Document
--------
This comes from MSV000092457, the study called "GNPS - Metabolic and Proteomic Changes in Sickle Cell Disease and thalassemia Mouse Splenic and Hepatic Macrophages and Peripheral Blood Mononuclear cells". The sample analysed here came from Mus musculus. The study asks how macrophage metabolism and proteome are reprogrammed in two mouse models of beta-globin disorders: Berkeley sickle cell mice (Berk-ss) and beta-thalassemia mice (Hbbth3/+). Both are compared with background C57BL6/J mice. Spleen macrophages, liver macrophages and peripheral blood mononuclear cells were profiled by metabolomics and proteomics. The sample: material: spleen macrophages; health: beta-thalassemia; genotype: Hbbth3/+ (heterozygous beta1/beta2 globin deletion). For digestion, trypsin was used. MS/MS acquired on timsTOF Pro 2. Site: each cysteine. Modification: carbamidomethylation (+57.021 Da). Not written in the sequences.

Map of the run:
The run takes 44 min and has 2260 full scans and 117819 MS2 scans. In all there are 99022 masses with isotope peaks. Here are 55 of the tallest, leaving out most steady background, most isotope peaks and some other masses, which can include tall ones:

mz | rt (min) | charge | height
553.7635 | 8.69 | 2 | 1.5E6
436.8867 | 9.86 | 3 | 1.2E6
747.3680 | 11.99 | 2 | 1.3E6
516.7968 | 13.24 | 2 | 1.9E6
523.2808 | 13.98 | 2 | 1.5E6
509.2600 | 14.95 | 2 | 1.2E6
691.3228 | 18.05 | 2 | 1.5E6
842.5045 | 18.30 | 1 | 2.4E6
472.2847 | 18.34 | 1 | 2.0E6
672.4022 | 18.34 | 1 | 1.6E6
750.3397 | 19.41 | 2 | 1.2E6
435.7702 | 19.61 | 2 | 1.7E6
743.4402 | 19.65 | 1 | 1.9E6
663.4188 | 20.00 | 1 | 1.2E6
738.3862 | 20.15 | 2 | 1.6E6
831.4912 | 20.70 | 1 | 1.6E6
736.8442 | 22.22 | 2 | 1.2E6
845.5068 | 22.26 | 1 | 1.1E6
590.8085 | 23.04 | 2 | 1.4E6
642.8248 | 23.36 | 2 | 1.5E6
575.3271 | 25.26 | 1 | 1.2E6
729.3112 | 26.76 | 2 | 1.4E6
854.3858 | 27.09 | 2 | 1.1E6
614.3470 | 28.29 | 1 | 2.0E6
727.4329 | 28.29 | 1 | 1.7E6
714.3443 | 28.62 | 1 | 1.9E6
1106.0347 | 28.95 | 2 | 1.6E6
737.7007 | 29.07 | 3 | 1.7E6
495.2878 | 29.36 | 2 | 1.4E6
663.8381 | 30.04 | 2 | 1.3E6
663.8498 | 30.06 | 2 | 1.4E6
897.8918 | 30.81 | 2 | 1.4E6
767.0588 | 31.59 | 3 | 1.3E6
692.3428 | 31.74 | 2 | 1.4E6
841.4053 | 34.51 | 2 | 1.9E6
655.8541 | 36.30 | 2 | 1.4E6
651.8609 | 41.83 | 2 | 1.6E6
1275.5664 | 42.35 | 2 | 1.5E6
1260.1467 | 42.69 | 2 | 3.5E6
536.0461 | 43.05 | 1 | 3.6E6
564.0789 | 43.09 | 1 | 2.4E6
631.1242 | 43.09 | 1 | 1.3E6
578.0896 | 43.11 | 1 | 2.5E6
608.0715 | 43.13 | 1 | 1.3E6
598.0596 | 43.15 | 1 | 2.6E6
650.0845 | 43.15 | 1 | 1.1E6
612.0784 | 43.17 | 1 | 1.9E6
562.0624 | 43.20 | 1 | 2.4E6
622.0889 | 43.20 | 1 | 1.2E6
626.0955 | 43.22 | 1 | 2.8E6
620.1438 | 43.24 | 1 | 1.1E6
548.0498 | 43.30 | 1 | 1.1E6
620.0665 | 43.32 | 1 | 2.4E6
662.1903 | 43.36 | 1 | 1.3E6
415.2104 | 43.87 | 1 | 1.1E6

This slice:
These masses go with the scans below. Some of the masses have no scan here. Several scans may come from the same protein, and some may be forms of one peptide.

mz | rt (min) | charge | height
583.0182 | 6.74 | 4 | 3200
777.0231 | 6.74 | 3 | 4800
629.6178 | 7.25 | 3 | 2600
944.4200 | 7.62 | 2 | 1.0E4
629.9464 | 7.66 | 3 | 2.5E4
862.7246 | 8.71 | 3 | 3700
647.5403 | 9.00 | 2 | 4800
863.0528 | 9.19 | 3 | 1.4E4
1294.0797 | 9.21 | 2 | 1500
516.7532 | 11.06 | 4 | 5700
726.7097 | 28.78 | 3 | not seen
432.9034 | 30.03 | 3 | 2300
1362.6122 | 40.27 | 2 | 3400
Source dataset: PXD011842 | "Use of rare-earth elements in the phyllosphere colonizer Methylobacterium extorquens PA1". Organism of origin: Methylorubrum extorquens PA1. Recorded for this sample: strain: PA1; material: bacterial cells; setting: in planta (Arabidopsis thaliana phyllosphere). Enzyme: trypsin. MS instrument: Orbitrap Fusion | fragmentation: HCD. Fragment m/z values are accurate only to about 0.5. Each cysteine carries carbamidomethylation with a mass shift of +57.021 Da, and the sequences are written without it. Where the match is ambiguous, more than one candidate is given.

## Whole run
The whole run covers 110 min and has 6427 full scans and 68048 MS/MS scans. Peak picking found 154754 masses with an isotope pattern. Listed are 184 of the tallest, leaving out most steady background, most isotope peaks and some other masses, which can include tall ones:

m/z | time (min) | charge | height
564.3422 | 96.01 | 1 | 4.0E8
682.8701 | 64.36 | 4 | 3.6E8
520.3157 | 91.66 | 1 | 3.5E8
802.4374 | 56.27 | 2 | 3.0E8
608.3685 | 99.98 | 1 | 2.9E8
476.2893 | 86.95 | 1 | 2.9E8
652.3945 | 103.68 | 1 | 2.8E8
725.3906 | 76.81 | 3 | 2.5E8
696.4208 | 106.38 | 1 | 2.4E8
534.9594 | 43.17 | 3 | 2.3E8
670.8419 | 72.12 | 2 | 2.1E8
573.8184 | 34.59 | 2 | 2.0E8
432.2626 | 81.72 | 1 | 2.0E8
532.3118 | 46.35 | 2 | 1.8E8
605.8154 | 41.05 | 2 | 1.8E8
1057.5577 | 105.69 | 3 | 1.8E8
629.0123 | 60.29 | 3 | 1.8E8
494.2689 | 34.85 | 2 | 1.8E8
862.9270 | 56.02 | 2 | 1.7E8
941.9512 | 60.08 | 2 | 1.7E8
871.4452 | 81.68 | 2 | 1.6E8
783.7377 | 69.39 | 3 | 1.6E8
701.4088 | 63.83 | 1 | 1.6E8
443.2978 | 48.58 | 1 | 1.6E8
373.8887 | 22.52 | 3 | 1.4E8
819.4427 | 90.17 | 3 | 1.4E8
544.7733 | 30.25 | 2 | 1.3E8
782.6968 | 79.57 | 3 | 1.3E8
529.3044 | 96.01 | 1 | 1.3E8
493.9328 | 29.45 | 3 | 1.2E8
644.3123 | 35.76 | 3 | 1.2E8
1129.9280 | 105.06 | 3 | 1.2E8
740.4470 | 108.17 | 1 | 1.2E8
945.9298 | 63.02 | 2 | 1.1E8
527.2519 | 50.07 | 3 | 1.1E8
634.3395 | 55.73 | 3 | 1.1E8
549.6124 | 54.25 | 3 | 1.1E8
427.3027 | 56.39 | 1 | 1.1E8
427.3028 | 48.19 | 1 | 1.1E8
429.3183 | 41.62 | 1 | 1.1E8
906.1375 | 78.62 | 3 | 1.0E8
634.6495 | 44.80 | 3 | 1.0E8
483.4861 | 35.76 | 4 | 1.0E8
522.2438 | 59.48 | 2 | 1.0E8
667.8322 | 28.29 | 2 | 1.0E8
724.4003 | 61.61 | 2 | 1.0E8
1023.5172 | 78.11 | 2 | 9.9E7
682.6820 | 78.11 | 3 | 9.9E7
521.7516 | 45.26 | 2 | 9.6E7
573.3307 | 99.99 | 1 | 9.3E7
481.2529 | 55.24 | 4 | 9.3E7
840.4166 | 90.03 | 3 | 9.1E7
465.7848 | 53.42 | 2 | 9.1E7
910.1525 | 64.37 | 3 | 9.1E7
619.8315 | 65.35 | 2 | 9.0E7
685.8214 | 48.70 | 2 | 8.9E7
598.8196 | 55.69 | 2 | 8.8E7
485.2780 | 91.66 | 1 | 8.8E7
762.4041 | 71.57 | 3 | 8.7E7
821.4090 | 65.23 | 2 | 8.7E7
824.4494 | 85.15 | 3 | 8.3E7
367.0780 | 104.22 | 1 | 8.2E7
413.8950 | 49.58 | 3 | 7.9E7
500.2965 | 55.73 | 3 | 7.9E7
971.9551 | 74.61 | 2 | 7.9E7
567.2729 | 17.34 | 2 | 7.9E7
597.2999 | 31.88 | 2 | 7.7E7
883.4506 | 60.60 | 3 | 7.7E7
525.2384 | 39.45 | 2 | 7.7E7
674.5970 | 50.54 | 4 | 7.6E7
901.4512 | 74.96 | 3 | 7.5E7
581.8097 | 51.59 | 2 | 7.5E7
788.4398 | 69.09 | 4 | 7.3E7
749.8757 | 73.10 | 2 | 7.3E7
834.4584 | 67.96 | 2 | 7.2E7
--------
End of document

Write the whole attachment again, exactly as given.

This comes from MSV000092457, the study called "GNPS - Metabolic and Proteomic Changes in Sickle Cell Disease and thalassemia Mouse Splenic and Hepatic Macrophages and Peripheral Blood Mononuclear cells". The sample analysed here came from Mus musculus. The study asks how macrophage metabolism and proteome are reprogrammed in two mouse models of beta-globin disorders: Berkeley sickle cell mice (Berk-ss) and beta-thalassemia mice (Hbbth3/+). Both are compared with background C57BL6/J mice. Spleen macrophages, liver macrophages and peripheral blood mononuclear cells were profiled by metabolomics and proteomics. The sample: material: spleen macrophages; health: beta-thalassemia; genotype: Hbbth3/+ (heterozygous beta1/beta2 globin deletion). For digestion, trypsin was used. MS/MS acquired on timsTOF Pro 2. Site: each cysteine. Modification: carbamidomethylation (+57.021 Da). Not written in the sequences.

Map of the run:
The run takes 44 min and has 2260 full scans and 117819 MS2 scans. In all there are 99022 masses with isotope peaks. Here are 55 of the tallest, leaving out most steady background, most isotope peaks and some other masses, which can include tall ones:

mz | rt (min) | charge | height
553.7635 | 8.69 | 2 | 1.5E6
436.8867 | 9.86 | 3 | 1.2E6
747.3680 | 11.99 | 2 | 1.3E6
516.7968 | 13.24 | 2 | 1.9E6
523.2808 | 13.98 | 2 | 1.5E6
509.2600 | 14.95 | 2 | 1.2E6
691.3228 | 18.05 | 2 | 1.5E6
842.5045 | 18.30 | 1 | 2.4E6
472.2847 | 18.34 | 1 | 2.0E6
672.4022 | 18.34 | 1 | 1.6E6
750.3397 | 19.41 | 2 | 1.2E6
435.7702 | 19.61 | 2 | 1.7E6
743.4402 | 19.65 | 1 | 1.9E6
663.4188 | 20.00 | 1 | 1.2E6
738.3862 | 20.15 | 2 | 1.6E6
831.4912 | 20.70 | 1 | 1.6E6
736.8442 | 22.22 | 2 | 1.2E6
845.5068 | 22.26 | 1 | 1.1E6
590.8085 | 23.04 | 2 | 1.4E6
642.8248 | 23.36 | 2 | 1.5E6
575.3271 | 25.26 | 1 | 1.2E6
729.3112 | 26.76 | 2 | 1.4E6
854.3858 | 27.09 | 2 | 1.1E6
614.3470 | 28.29 | 1 | 2.0E6
727.4329 | 28.29 | 1 | 1.7E6
714.3443 | 28.62 | 1 | 1.9E6
1106.0347 | 28.95 | 2 | 1.6E6
737.7007 | 29.07 | 3 | 1.7E6
495.2878 | 29.36 | 2 | 1.4E6
663.8381 | 30.04 | 2 | 1.3E6
663.8498 | 30.06 | 2 | 1.4E6
897.8918 | 30.81 | 2 | 1.4E6
767.0588 | 31.59 | 3 | 1.3E6
692.3428 | 31.74 | 2 | 1.4E6
841.4053 | 34.51 | 2 | 1.9E6
655.8541 | 36.30 | 2 | 1.4E6
651.8609 | 41.83 | 2 | 1.6E6
1275.5664 | 42.35 | 2 | 1.5E6
1260.1467 | 42.69 | 2 | 3.5E6
536.0461 | 43.05 | 1 | 3.6E6
564.0789 | 43.09 | 1 | 2.4E6
631.1242 | 43.09 | 1 | 1.3E6
578.0896 | 43.11 | 1 | 2.5E6
608.0715 | 43.13 | 1 | 1.3E6
598.0596 | 43.15 | 1 | 2.6E6
650.0845 | 43.15 | 1 | 1.1E6
612.0784 | 43.17 | 1 | 1.9E6
562.0624 | 43.20 | 1 | 2.4E6
622.0889 | 43.20 | 1 | 1.2E6
626.0955 | 43.22 | 1 | 2.8E6
620.1438 | 43.24 | 1 | 1.1E6
548.0498 | 43.30 | 1 | 1.1E6
620.0665 | 43.32 | 1 | 2.4E6
662.1903 | 43.36 | 1 | 1.3E6
415.2104 | 43.87 | 1 | 1.1E6

This slice:
These masses go with the scans below. Some of the masses have no scan here. Several scans may come from the same protein, and some may be forms of one peptide.

mz | rt (min) | charge | height
583.0182 | 6.74 | 4 | 3200
777.0231 | 6.74 | 3 | 4800
629.6178 | 7.25 | 3 | 2600
944.4200 | 7.62 | 2 | 1.0E4
629.9464 | 7.66 | 3 | 2.5E4
862.7246 | 8.71 | 3 | 3700
647.5403 | 9.00 | 2 | 4800
863.0528 | 9.19 | 3 | 1.4E4
1294.0797 | 9.21 | 2 | 1500
516.7532 | 11.06 | 4 | 5700
726.7097 | 28.78 | 3 | not seen
432.9034 | 30.03 | 3 | 2300
1362.6122 | 40.27 | 2 | 3400
Source dataset: PXD011842 | "Use of rare-earth elements in the phyllosphere colonizer Methylobacterium extorquens PA1". Organism of origin: Methylorubrum extorquens PA1. Recorded for this sample: strain: PA1; material: bacterial cells; setting: in planta (Arabidopsis thaliana phyllosphere). Enzyme: trypsin. MS instrument: Orbitrap Fusion | fragmentation: HCD. Fragment m/z values are accurate only to about 0.5. Each cysteine carries carbamidomethylation with a mass shift of +57.021 Da, and the sequences are written without it. Where the match is ambiguous, more than one candidate is given.

## Whole run
The whole run covers 110 min and has 6427 full scans and 68048 MS/MS scans. Peak picking found 154754 masses with an isotope pattern. Listed are 184 of the tallest, leaving out most steady background, most isotope peaks and some other masses, which can include tall ones:

m/z | time (min) | charge | height
564.3422 | 96.01 | 1 | 4.0E8
682.8701 | 64.36 | 4 | 3.6E8
520.3157 | 91.66 | 1 | 3.5E8
802.4374 | 56.27 | 2 | 3.0E8
608.3685 | 99.98 | 1 | 2.9E8
476.2893 | 86.95 | 1 | 2.9E8
652.3945 | 103.68 | 1 | 2.8E8
725.3906 | 76.81 | 3 | 2.5E8
696.4208 | 106.38 | 1 | 2.4E8
534.9594 | 43.17 | 3 | 2.3E8
670.8419 | 72.12 | 2 | 2.1E8
573.8184 | 34.59 | 2 | 2.0E8
432.2626 | 81.72 | 1 | 2.0E8
532.3118 | 46.35 | 2 | 1.8E8
605.8154 | 41.05 | 2 | 1.8E8
1057.5577 | 105.69 | 3 | 1.8E8
629.0123 | 60.29 | 3 | 1.8E8
494.2689 | 34.85 | 2 | 1.8E8
862.9270 | 56.02 | 2 | 1.7E8
941.9512 | 60.08 | 2 | 1.7E8
871.4452 | 81.68 | 2 | 1.6E8
783.7377 | 69.39 | 3 | 1.6E8
701.4088 | 63.83 | 1 | 1.6E8
443.2978 | 48.58 | 1 | 1.6E8
373.8887 | 22.52 | 3 | 1.4E8
819.4427 | 90.17 | 3 | 1.4E8
544.7733 | 30.25 | 2 | 1.3E8
782.6968 | 79.57 | 3 | 1.3E8
529.3044 | 96.01 | 1 | 1.3E8
493.9328 | 29.45 | 3 | 1.2E8
644.3123 | 35.76 | 3 | 1.2E8
1129.9280 | 105.06 | 3 | 1.2E8
740.4470 | 108.17 | 1 | 1.2E8
945.9298 | 63.02 | 2 | 1.1E8
527.2519 | 50.07 | 3 | 1.1E8
634.3395 | 55.73 | 3 | 1.1E8
549.6124 | 54.25 | 3 | 1.1E8
427.3027 | 56.39 | 1 | 1.1E8
427.3028 | 48.19 | 1 | 1.1E8
429.3183 | 41.62 | 1 | 1.1E8
906.1375 | 78.62 | 3 | 1.0E8
634.6495 | 44.80 | 3 | 1.0E8
483.4861 | 35.76 | 4 | 1.0E8
522.2438 | 59.48 | 2 | 1.0E8
667.8322 | 28.29 | 2 | 1.0E8
724.4003 | 61.61 | 2 | 1.0E8
1023.5172 | 78.11 | 2 | 9.9E7
682.6820 | 78.11 | 3 | 9.9E7
521.7516 | 45.26 | 2 | 9.6E7
573.3307 | 99.99 | 1 | 9.3E7
481.2529 | 55.24 | 4 | 9.3E7
840.4166 | 90.03 | 3 | 9.1E7
465.7848 | 53.42 | 2 | 9.1E7
910.1525 | 64.37 | 3 | 9.1E7
619.8315 | 65.35 | 2 | 9.0E7
685.8214 | 48.70 | 2 | 8.9E7
598.8196 | 55.69 | 2 | 8.8E7
485.2780 | 91.66 | 1 | 8.8E7
762.4041 | 71.57 | 3 | 8.7E7
821.4090 | 65.23 | 2 | 8.7E7
824.4494 | 85.15 | 3 | 8.3E7
367.0780 | 104.22 | 1 | 8.2E7
413.8950 | 49.58 | 3 | 7.9E7
500.2965 | 55.73 | 3 | 7.9E7
971.9551 | 74.61 | 2 | 7.9E7
567.2729 | 17.34 | 2 | 7.9E7
597.2999 | 31.88 | 2 | 7.7E7
883.4506 | 60.60 | 3 | 7.7E7
525.2384 | 39.45 | 2 | 7.7E7
674.5970 | 50.54 | 4 | 7.6E7
901.4512 | 74.96 | 3 | 7.5E7
581.8097 | 51.59 | 2 | 7.5E7
788.4398 | 69.09 | 4 | 7.3E7
749.8757 | 73.10 | 2 | 7.3E7
834.4584 | 67.96 | 2 | 7.2E7